In Namibia, where the average temperature in the summer is 80 degrees, Herero women deck themselves out with long sleeves and petticoats. Their gorgeous dresses, elaborate headpieces, and vibrant patterns showcase their pride in their identity, all the while alluding to the suffering they’ve endured within the past 100 years — including a genocide that nearly wiped them out.
But what produced the Herero sense of style is clearly known. In the late 19th century, the Germans took possession of “German South Africa” (nowadays Namibia). They then systematically appropriated Herero grazing land and brought Herero people in to work for them. The wives of the German colonialists and missionaries took upon themselves to teach the women working in their houses how to dress “properly”.
The Herero people resisted expropriation for many years and started a “great rebellion” that ended with their near destruction in the early 1900s. One would think that the Hereros would have rejected a style of dressing imposed by the colonialists, yet the Herero women embraced it fully and to this day have fiercely protected their dress as a crucial part of their cultural identity.
Herero dress is important to their personal identities, and individual, clan, and national expressions of remembrance and protest.
So even in Namibia’s tropical climate, Herero ladies wear heavy dresses, reflecting the style of the Victorian period with numerous petticoats worn to add roundness to their skirts.Though it’s evolved in the past century, much of the ensemble’s main features have endured: floor-sweeping hemlines, long sleeves, petticoats (which can total up to 24 meters of fabric), and signatures like bold, waxed prints, fringed capes, and a horned hat that honors the Herero’s cow herding roots.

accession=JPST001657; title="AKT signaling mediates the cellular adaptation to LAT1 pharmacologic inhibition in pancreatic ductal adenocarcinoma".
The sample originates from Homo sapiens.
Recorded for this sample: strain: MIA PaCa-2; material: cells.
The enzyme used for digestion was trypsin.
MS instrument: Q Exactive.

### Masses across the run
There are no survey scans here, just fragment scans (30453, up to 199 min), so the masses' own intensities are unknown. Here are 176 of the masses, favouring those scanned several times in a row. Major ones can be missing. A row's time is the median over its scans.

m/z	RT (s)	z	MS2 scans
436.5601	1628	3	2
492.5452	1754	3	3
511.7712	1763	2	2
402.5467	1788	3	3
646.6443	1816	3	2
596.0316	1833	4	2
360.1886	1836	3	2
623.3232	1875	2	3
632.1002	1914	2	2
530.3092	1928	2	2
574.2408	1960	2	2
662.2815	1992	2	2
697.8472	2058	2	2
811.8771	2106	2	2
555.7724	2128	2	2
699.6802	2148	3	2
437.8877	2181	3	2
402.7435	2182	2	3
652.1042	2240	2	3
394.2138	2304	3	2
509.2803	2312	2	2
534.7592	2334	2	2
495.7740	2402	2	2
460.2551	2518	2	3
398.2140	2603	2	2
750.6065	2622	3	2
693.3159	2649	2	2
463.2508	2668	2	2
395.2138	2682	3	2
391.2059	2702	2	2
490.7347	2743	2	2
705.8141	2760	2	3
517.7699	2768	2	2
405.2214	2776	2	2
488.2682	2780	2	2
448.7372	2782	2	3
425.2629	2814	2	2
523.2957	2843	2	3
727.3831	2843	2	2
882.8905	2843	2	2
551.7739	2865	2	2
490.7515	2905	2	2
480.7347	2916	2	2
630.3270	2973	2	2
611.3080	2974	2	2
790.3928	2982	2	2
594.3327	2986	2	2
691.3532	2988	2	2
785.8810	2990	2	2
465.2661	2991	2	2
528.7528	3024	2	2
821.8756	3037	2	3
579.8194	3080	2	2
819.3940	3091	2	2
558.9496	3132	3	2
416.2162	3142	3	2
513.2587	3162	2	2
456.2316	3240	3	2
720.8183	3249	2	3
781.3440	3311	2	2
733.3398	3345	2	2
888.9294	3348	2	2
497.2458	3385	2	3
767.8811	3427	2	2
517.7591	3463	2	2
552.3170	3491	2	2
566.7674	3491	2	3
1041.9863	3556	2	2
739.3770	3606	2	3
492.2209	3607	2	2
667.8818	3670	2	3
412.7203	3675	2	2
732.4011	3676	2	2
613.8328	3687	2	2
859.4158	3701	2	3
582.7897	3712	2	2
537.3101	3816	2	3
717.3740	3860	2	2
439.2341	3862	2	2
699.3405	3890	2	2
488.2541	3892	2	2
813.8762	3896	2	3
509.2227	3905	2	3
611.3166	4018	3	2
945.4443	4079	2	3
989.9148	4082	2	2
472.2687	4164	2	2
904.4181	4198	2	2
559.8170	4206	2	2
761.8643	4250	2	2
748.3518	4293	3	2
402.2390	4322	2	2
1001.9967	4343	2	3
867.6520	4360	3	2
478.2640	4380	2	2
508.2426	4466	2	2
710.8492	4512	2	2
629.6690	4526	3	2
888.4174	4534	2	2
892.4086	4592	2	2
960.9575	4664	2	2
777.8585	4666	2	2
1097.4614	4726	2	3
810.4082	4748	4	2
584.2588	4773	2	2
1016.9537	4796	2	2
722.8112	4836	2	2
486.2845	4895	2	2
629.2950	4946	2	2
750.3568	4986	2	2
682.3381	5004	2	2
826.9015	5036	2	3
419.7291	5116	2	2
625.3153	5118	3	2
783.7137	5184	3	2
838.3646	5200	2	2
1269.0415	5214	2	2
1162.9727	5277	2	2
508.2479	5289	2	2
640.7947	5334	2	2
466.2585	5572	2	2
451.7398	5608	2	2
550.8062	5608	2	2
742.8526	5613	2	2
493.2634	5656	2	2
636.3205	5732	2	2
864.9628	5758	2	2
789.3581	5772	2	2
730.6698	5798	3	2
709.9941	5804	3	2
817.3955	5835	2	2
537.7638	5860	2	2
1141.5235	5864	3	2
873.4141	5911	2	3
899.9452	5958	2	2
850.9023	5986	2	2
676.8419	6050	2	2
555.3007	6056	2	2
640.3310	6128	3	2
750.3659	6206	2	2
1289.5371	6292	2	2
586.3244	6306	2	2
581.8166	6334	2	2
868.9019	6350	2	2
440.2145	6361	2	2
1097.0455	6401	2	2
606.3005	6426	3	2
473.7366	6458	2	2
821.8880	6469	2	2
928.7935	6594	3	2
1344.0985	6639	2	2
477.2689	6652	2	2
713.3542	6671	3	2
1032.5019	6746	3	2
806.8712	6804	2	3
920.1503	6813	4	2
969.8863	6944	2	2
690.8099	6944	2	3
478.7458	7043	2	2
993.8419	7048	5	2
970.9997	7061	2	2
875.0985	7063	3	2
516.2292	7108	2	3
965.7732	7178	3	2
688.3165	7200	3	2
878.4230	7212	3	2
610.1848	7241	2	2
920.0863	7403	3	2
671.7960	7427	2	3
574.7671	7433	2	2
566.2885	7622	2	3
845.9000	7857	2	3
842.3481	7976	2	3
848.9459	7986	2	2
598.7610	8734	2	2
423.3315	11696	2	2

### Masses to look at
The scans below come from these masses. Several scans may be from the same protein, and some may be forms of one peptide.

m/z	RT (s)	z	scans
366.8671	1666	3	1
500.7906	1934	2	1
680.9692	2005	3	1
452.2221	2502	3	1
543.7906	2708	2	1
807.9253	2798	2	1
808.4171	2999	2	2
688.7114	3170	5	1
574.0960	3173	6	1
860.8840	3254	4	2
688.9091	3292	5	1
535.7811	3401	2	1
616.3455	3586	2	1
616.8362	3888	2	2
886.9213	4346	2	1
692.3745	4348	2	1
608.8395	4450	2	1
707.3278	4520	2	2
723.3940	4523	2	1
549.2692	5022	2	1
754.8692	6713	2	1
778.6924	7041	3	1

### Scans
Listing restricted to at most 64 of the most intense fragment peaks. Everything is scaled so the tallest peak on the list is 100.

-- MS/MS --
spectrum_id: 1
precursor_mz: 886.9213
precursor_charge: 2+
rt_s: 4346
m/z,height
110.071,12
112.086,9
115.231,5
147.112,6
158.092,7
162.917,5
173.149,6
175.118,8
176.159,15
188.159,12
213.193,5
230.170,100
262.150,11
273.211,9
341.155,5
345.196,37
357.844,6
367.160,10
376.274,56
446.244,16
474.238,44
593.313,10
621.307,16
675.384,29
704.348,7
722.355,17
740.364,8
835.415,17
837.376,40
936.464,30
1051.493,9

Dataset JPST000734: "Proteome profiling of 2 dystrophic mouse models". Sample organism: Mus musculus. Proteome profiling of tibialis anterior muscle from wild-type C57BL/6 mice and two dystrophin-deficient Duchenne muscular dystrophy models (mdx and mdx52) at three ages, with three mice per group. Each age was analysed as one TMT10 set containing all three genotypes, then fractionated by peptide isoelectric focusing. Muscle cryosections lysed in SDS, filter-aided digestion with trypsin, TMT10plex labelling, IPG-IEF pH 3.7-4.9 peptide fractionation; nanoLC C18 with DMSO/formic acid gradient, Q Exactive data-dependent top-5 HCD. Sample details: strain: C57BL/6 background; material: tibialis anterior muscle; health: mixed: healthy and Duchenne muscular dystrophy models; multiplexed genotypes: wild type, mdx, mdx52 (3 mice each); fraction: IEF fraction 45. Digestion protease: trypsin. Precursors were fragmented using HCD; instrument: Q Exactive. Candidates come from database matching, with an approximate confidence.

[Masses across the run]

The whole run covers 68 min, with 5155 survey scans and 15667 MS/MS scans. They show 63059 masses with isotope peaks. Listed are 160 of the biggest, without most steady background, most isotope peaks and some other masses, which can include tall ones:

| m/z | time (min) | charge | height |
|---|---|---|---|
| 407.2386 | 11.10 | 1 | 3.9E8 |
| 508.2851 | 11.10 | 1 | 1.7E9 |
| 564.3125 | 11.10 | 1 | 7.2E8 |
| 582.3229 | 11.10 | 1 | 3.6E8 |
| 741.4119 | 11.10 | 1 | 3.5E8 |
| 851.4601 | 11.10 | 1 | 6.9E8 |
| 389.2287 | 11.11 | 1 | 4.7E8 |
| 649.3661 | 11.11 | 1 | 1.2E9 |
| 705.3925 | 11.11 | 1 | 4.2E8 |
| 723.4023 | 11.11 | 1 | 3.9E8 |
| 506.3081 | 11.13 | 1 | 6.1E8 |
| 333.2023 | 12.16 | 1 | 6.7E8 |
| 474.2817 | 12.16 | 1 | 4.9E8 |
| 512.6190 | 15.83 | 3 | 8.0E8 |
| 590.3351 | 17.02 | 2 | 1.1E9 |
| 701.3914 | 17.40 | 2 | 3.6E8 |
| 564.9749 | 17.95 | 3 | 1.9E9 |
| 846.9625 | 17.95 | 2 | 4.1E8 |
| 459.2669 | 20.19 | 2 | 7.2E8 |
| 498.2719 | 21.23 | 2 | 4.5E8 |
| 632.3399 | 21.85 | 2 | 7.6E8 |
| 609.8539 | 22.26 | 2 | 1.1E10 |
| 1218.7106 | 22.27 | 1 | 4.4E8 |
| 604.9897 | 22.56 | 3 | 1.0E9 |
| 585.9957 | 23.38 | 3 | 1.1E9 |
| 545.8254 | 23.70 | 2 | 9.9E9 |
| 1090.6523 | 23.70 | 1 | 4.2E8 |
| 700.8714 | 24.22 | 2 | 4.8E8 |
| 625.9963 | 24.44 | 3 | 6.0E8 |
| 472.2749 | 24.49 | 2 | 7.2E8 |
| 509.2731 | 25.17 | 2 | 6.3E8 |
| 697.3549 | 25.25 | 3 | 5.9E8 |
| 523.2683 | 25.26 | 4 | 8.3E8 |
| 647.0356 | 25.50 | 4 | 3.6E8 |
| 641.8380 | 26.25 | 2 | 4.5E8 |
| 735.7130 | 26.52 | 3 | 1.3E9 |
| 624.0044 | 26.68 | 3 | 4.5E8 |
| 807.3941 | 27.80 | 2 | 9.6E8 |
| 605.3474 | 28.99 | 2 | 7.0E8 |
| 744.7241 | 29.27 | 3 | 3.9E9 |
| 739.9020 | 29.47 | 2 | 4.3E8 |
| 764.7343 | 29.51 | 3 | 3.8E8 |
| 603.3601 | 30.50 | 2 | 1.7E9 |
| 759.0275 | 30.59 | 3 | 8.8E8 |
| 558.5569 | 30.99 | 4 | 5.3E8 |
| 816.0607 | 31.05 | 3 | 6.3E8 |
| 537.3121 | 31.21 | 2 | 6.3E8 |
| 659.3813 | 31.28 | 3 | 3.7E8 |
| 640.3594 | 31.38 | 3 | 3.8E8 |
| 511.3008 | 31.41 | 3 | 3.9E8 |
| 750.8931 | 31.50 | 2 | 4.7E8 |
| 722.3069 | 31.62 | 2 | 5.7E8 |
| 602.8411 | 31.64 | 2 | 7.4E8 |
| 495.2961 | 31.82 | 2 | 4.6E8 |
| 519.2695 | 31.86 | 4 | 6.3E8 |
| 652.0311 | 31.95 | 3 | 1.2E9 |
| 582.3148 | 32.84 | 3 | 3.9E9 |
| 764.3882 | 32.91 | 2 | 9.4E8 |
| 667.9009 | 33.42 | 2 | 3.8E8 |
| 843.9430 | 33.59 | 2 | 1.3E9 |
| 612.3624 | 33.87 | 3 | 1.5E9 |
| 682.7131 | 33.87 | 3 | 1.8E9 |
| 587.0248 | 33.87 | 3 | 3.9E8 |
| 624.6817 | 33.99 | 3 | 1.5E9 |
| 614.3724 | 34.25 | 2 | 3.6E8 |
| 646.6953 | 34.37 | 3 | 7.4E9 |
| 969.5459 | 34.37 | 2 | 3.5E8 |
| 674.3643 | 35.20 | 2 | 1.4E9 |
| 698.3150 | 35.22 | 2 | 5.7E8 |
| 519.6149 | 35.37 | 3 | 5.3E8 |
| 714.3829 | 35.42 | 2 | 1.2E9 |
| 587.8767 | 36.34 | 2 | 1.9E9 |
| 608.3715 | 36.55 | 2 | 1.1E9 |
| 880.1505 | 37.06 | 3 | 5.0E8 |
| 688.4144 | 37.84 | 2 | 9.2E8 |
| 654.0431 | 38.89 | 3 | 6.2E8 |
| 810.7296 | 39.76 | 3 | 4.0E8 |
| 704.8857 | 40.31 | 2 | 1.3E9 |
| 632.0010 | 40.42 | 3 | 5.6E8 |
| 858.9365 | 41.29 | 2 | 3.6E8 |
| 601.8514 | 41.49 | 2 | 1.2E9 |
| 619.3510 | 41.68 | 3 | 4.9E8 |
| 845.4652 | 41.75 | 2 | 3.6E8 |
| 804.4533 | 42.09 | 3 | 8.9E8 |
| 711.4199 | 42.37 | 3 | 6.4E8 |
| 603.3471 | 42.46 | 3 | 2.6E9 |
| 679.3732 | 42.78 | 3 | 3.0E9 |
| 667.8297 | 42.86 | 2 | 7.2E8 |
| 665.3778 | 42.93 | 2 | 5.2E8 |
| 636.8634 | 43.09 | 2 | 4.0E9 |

One can see them while visiting Herero villages but also in larger cities, like in Windhoek, Namibia’s capital. The dresses are hand-sewn, with women adding their own personal flair, and are topped off with an elaborate horn-shaped headgear sometimes made of a matching fabric. The headdress is said to represent the horns of the cattle, which are so important to the Himba and Herero communities. These elaborate dresses also convey social status as only married women wear them. (Unmarried women wear more typical, modern western clothes.) Also, the size of the hat is an indication of the size of cattle herd own by the family; a larger hat suggests a more prosperous family. The Herero women take enormous pride in their outfits.
VIDEO CREDIT: Refinery29